Thursday, March 08, 2007


My colleague was asking me whether it is possible to "tail -2000 bigfile.txt > bigfile.txt" without creating an empty file. As you may already know if you literally run the above command, you will get an empty file. So the question is, is it possible to do that with one-liner. Also, is it possible to do it safely without using intermediate temporary file ?

IMO, you may be able to copy some bytes over and overwrite the original file instead of getting an empty file. It will depend on how much intermediate bytes the stream can store in the buffer. This example uses subshell to proof the point, but final line count will definitely going to be different from what you expect. (cat bigfile.txt;sleep 1) | dd of=bigfile.txt. You cannot achieve this by using file redirection because the shell will open a new file before the execution of the tail command.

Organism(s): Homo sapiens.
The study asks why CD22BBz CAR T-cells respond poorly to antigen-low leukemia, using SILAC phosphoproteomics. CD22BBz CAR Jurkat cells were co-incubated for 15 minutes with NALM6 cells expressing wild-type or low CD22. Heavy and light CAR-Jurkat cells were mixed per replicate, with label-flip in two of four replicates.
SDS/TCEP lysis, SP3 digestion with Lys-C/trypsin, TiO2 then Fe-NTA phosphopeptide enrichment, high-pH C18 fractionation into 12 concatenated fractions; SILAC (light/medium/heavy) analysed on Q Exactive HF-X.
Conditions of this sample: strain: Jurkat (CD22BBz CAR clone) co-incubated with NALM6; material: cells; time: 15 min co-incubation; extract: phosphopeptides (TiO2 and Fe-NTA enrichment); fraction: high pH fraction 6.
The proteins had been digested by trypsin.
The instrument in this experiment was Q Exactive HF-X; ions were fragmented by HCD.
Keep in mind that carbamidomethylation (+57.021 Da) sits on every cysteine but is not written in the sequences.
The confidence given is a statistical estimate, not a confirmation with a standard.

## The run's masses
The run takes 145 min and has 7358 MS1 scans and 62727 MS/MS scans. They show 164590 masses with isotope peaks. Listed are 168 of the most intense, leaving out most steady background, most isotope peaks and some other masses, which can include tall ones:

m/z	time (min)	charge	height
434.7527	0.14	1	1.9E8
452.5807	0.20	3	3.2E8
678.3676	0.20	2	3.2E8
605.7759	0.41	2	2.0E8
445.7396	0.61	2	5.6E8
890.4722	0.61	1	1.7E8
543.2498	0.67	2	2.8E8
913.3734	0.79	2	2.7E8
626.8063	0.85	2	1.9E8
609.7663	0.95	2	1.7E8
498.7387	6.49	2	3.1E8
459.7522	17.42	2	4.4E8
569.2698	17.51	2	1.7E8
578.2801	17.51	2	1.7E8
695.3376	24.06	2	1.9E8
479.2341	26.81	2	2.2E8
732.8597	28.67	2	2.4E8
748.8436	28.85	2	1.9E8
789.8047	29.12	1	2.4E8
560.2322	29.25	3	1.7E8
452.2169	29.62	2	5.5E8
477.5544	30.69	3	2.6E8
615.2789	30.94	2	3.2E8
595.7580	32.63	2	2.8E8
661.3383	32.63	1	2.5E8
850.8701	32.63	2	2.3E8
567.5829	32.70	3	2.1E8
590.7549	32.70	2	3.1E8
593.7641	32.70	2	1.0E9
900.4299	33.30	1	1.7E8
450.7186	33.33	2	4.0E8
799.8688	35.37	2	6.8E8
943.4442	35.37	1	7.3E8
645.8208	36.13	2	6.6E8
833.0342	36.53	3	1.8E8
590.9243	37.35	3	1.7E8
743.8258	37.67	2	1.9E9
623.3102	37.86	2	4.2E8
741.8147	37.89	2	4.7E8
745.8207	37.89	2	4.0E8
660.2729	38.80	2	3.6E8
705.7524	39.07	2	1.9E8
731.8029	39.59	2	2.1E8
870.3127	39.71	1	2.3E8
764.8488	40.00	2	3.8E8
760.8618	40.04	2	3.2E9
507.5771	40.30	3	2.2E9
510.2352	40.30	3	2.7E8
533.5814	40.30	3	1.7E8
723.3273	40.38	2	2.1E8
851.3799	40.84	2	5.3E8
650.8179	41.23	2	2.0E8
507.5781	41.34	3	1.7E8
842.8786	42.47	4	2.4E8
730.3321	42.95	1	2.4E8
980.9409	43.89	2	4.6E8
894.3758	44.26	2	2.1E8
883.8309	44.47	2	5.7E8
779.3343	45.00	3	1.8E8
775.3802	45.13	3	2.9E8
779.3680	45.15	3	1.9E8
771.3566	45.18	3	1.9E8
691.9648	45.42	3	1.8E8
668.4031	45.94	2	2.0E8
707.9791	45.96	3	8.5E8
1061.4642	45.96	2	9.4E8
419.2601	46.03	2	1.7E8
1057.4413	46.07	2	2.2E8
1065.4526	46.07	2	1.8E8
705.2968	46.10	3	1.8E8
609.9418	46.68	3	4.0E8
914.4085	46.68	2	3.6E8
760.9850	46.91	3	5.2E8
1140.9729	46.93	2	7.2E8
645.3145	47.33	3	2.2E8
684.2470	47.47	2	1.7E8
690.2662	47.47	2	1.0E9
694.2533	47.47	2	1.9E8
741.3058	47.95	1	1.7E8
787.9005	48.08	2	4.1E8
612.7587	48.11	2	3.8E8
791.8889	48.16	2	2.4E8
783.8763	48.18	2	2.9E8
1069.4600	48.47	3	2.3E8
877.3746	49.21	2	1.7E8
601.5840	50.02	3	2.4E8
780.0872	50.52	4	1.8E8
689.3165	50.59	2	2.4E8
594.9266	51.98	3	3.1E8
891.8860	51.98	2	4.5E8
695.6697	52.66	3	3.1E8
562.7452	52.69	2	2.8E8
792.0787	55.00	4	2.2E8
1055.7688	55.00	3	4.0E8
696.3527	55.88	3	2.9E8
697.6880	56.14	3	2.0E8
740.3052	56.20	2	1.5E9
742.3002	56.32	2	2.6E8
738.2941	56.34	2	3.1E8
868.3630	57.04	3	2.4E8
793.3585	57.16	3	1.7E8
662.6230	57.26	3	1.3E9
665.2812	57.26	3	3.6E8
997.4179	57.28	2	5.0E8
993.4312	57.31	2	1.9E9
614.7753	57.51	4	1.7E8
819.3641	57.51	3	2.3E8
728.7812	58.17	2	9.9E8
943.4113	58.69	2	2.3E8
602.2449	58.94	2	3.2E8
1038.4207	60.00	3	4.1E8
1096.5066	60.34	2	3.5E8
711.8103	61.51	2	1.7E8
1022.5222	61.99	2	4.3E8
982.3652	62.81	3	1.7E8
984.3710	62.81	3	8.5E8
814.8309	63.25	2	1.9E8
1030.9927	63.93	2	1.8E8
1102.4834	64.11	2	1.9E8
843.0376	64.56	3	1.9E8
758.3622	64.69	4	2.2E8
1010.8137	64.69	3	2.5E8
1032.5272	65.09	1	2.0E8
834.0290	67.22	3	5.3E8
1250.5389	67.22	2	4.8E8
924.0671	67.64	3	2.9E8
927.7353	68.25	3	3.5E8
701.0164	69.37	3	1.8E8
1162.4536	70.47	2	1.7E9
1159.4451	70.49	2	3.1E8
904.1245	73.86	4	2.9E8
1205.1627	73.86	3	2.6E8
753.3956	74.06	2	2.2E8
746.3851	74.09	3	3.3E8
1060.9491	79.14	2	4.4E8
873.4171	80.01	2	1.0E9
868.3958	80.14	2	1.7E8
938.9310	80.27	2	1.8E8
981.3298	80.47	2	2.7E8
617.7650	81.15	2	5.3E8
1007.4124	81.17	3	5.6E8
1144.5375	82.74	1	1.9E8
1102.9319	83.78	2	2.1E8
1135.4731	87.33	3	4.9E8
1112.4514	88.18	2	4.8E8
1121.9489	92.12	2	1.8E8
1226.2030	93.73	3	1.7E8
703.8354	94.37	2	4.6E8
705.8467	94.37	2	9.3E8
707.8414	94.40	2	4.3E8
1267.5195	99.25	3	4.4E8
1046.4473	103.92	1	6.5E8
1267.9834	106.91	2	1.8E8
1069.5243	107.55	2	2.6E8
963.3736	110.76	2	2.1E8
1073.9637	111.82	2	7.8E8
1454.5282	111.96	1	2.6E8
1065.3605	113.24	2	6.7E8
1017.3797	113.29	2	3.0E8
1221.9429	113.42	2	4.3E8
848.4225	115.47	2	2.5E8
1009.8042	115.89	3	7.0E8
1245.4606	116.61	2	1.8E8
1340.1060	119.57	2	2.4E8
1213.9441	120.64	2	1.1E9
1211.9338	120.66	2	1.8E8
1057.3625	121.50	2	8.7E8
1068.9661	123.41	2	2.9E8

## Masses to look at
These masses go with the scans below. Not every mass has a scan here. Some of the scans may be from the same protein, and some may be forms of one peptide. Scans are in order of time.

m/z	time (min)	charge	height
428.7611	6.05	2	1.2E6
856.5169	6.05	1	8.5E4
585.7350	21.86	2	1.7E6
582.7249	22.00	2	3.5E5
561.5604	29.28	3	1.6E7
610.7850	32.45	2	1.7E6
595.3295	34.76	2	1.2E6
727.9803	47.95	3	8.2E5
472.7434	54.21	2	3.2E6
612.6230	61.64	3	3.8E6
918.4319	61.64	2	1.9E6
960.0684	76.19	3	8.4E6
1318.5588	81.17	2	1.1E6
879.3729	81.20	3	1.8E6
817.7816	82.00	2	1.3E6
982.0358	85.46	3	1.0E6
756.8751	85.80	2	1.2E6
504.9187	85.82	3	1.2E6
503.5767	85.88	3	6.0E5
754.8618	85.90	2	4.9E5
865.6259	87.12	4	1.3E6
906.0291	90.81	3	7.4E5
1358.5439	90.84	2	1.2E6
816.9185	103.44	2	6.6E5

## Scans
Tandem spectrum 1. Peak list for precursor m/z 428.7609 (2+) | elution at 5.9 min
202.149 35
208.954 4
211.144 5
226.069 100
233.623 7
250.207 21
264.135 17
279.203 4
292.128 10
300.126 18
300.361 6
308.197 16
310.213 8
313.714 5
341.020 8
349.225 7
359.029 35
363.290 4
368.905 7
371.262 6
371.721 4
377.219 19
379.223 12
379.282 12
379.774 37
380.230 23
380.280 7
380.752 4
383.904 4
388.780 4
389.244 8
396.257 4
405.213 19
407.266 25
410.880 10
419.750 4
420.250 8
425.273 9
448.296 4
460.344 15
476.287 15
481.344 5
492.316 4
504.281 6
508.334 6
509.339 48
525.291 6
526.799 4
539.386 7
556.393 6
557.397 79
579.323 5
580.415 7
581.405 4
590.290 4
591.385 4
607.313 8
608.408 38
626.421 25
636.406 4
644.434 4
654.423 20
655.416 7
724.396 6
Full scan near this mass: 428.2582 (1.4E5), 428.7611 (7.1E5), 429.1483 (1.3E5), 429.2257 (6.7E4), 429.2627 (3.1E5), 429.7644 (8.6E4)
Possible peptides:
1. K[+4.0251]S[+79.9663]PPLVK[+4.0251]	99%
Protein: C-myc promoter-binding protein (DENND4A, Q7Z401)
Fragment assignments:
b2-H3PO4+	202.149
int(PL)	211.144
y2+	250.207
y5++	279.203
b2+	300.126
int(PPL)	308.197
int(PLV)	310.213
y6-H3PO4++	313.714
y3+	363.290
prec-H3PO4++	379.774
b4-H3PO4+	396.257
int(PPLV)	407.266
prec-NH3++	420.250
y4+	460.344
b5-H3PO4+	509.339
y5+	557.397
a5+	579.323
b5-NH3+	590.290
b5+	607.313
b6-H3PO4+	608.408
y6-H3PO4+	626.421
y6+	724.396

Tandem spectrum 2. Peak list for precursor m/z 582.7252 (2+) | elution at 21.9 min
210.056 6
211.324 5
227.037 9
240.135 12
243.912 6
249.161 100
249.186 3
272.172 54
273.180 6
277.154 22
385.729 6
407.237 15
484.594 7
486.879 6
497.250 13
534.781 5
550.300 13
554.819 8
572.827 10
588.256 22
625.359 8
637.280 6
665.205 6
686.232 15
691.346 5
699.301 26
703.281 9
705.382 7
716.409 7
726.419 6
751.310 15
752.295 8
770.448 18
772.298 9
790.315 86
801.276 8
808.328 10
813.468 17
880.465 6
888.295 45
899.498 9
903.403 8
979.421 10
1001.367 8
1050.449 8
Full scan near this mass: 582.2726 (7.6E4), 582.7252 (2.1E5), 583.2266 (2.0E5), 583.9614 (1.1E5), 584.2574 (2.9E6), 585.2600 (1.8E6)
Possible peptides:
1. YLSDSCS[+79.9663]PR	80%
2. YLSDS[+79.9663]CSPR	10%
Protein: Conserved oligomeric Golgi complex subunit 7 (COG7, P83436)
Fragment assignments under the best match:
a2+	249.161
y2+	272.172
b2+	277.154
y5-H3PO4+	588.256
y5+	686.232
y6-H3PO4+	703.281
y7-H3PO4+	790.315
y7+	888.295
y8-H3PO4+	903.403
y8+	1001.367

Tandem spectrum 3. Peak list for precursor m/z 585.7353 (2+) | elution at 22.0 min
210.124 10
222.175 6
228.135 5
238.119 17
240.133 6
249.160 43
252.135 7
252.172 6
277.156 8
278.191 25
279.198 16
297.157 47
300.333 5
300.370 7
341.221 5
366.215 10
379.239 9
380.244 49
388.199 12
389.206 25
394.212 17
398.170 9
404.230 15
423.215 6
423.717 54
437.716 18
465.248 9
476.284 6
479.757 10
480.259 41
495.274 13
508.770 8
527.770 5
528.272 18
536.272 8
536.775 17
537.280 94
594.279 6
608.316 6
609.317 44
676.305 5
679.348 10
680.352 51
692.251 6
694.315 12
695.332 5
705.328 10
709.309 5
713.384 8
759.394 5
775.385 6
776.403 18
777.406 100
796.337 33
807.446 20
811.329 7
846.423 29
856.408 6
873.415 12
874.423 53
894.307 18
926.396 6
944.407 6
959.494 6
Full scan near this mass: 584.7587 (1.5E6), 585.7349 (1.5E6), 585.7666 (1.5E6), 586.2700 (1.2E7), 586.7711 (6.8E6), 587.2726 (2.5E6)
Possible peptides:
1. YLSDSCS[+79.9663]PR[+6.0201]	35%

If we really want a failsafe one-liner, I will have to use temp file

n=2000;f=bigile.txt;t=.$f.$$;tail -$n $f > $t && mv -f $t $f

If you need to do this very often, it is wise to put in an extact effort to either crank out a shell script or a function. Below is a shell function that you can run it like this keep 2000 bigfile.txt. As you can see, I actually ensure all the arguments are ok to avoid the shell function from throwing execption. Also, if the line count of a file is less than the required lines to be kept, I simply do not proceed with the commands. I used a lot of short-circuit syntax to avoid all the if-then statement.

 [ $# -eq 2 -a $1 -eq $1 -a -r $2 ] >/dev/null 2>&1 && \
 ( n=$1; f=$2; t=.$f.$$; [ $n -le `wc -l $f | awk '{print $1}'` ] && tail -$n $f > $t && mv -f $t $f )
Just run "keep 2000 bigfile.txt"

Happy one-liner!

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